General and Systemic Histopathology, C601&C602
    Slide 152: Ruptured Epidermal Inclusion Cyst of Skin
    OK, there isn't much to this one, but it's pretty common for us in the clinical lab to receive a specimen that looks like this.  Generally the surgeon just pulls out fragments of the wall of the cyst and bits of its contents.  Take note of the lining and keratotic matter.

    See this slide with the virtual microscope.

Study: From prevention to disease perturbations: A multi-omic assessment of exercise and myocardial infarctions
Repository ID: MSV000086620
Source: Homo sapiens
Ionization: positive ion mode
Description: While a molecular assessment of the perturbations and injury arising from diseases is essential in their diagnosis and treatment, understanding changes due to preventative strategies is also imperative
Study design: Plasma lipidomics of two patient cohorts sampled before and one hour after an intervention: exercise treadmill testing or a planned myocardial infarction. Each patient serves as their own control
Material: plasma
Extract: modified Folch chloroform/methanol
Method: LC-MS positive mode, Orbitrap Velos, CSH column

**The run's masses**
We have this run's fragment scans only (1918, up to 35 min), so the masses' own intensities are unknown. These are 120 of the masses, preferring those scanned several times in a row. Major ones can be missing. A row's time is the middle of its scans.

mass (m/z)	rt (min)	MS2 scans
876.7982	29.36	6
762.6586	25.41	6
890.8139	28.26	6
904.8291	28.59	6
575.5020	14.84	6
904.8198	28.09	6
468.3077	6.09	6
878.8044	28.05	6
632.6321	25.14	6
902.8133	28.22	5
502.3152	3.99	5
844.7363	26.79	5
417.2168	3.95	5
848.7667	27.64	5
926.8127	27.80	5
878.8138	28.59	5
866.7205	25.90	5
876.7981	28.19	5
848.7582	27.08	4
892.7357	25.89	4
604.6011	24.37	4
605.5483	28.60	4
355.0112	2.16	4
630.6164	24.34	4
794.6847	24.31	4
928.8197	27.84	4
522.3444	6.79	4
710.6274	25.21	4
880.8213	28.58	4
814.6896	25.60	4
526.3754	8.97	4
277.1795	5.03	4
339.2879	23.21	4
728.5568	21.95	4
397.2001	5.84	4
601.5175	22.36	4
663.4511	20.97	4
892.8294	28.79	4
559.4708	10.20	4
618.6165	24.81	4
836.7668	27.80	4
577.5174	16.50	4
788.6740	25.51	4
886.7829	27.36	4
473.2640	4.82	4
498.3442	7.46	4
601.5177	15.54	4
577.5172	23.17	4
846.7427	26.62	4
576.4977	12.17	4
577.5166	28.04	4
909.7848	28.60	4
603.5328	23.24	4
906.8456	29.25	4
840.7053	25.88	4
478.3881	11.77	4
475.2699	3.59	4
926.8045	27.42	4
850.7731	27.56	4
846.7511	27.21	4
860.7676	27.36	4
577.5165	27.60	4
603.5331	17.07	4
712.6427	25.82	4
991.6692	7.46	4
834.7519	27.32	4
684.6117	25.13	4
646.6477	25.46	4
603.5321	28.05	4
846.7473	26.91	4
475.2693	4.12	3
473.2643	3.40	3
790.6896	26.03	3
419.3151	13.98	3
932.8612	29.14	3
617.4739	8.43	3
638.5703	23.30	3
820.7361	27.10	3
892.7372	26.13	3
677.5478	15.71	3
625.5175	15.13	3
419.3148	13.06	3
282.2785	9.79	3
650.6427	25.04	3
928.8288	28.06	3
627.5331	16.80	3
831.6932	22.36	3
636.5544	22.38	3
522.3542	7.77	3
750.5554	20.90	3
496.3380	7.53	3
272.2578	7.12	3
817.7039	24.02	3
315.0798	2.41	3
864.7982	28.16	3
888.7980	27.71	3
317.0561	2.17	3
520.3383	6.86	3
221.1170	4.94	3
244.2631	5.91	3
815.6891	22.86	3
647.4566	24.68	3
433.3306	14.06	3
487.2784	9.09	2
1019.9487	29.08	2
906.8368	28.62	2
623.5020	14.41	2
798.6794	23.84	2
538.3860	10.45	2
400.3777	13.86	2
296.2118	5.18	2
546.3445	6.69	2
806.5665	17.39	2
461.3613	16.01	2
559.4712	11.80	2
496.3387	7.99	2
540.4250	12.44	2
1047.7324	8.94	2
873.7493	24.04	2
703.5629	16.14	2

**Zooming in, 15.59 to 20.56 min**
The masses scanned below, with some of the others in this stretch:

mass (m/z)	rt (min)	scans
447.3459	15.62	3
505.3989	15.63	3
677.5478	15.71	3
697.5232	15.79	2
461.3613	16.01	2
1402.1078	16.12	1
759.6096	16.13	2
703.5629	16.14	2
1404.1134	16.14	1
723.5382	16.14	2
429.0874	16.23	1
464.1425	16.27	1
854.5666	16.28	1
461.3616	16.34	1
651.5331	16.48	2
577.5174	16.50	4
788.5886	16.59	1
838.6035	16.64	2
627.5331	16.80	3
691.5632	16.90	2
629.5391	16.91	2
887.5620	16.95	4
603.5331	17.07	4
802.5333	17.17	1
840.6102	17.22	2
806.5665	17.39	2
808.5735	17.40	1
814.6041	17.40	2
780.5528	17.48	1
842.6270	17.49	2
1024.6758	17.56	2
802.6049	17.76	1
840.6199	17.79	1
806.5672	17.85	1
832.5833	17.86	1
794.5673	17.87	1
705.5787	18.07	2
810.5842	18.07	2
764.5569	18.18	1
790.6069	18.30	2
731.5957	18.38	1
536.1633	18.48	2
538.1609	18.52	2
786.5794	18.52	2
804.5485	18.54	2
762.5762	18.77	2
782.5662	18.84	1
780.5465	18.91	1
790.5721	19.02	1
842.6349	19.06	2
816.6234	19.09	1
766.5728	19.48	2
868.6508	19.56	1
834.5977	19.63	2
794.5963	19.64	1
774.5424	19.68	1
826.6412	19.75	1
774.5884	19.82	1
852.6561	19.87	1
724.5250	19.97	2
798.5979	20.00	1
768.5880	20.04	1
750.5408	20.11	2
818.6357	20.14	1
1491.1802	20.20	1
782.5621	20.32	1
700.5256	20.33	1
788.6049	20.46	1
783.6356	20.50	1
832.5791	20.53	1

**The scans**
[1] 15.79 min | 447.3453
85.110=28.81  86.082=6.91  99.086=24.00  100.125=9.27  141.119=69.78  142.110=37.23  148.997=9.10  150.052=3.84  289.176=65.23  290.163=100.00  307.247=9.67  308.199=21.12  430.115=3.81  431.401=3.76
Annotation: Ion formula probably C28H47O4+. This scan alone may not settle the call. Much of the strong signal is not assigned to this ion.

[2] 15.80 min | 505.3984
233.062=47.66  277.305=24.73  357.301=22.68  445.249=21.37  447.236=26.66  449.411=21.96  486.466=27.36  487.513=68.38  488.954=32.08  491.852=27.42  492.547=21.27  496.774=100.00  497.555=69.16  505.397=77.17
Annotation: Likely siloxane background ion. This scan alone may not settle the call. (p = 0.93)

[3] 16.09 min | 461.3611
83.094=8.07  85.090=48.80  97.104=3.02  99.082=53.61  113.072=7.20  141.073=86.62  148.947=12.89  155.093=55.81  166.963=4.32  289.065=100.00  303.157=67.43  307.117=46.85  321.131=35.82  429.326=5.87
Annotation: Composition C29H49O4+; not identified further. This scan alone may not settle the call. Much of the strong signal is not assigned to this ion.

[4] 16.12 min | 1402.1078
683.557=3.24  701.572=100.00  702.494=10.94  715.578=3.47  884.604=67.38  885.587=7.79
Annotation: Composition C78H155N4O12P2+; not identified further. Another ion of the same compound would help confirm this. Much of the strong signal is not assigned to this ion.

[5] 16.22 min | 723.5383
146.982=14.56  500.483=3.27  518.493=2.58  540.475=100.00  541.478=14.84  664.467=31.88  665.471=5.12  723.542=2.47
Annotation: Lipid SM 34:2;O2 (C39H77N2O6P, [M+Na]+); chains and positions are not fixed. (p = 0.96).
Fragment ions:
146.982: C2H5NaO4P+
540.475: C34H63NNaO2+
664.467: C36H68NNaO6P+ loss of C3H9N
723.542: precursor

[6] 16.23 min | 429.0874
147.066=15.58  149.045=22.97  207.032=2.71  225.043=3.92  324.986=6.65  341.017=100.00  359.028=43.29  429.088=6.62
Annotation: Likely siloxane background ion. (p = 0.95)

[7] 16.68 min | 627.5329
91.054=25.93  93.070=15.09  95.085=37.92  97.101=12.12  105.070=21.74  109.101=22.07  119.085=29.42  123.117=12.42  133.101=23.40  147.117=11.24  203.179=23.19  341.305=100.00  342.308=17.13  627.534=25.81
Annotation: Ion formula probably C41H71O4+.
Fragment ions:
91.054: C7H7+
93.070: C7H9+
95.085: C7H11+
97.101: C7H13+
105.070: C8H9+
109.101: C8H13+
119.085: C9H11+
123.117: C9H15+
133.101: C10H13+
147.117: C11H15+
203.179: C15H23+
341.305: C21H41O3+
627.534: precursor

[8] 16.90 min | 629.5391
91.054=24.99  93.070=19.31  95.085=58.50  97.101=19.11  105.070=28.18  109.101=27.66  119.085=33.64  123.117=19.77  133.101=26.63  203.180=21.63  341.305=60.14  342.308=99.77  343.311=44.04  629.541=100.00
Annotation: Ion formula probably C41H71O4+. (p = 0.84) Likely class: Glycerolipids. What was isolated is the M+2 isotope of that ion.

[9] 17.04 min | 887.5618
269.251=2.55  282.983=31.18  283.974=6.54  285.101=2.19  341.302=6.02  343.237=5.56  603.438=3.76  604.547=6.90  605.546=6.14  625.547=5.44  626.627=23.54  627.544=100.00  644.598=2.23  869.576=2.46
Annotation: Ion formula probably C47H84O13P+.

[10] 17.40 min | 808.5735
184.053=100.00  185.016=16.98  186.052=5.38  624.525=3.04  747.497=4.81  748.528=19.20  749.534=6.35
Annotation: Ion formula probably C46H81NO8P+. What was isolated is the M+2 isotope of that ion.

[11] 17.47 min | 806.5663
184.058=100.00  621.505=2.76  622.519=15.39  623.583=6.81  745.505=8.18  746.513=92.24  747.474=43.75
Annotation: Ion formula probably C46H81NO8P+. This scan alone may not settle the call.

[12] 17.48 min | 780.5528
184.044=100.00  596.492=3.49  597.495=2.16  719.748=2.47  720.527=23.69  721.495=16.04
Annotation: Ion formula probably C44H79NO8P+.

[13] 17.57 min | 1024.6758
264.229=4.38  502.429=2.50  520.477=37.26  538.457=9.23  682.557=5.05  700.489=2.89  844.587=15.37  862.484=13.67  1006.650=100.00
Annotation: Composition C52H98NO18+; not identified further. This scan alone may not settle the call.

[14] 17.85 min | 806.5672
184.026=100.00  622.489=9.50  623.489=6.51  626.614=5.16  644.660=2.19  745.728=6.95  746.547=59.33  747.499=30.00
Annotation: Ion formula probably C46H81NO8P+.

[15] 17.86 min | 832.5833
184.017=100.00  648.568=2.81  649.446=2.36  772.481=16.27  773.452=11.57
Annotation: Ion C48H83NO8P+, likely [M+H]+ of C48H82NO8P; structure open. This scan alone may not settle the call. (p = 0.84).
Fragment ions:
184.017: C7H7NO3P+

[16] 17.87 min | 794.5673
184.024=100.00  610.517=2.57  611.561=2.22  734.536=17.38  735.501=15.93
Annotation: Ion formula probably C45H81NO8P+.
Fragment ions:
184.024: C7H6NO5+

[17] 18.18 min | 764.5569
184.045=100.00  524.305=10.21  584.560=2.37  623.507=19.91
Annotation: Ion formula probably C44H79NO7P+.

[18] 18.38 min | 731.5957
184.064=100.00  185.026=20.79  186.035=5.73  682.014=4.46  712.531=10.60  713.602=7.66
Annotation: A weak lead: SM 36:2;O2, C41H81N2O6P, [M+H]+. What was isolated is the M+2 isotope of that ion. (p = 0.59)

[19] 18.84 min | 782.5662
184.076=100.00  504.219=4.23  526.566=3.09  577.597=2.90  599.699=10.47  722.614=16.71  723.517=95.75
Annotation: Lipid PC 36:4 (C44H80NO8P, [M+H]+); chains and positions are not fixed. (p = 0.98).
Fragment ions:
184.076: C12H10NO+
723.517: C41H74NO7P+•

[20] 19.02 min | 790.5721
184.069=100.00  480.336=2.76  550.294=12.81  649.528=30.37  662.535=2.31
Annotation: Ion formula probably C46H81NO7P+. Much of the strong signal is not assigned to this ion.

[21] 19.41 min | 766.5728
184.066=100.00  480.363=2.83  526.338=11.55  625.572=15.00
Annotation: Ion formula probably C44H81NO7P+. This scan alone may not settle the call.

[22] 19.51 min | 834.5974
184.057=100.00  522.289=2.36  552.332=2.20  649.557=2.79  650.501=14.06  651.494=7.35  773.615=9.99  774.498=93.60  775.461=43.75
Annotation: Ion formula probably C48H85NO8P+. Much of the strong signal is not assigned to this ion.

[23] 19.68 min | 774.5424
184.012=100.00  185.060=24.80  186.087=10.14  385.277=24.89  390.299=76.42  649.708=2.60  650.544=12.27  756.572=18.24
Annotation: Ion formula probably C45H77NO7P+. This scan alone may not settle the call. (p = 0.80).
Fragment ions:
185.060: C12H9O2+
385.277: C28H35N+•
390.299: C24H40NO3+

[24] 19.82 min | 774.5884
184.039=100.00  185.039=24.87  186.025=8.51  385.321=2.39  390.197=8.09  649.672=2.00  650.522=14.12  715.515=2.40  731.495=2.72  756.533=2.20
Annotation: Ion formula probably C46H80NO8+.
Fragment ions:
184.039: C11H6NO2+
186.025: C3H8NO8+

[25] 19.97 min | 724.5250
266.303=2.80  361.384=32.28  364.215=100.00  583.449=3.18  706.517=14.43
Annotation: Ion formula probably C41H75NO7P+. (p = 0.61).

These are very common lesions of the skin, and may result from the implantation of a small fragment of viable epidermis into the deeper layers of the dermis or subcutaneous tissues. The lesion is just as it sounds, a cyst composed of epidermal elements. The cyst lining is composed of benign squamous epithelium, and the lumen eventually fills with shed keratotic matter. If these rupture, the keratin debris is considered "non-self" by the immune system, and there follows a significant and often rather painful foreign body type inflammatory reaction. Because of the swelling associated with the reaction to the keratin from a ruptured epidermal inclusion cyst, the person considers the lesion to have "grown" dramatically almost overnight. As you can guess, this is very worrisome, and most folks come right in to have it looked at, thinking it must be cancer because of the rapid "growth."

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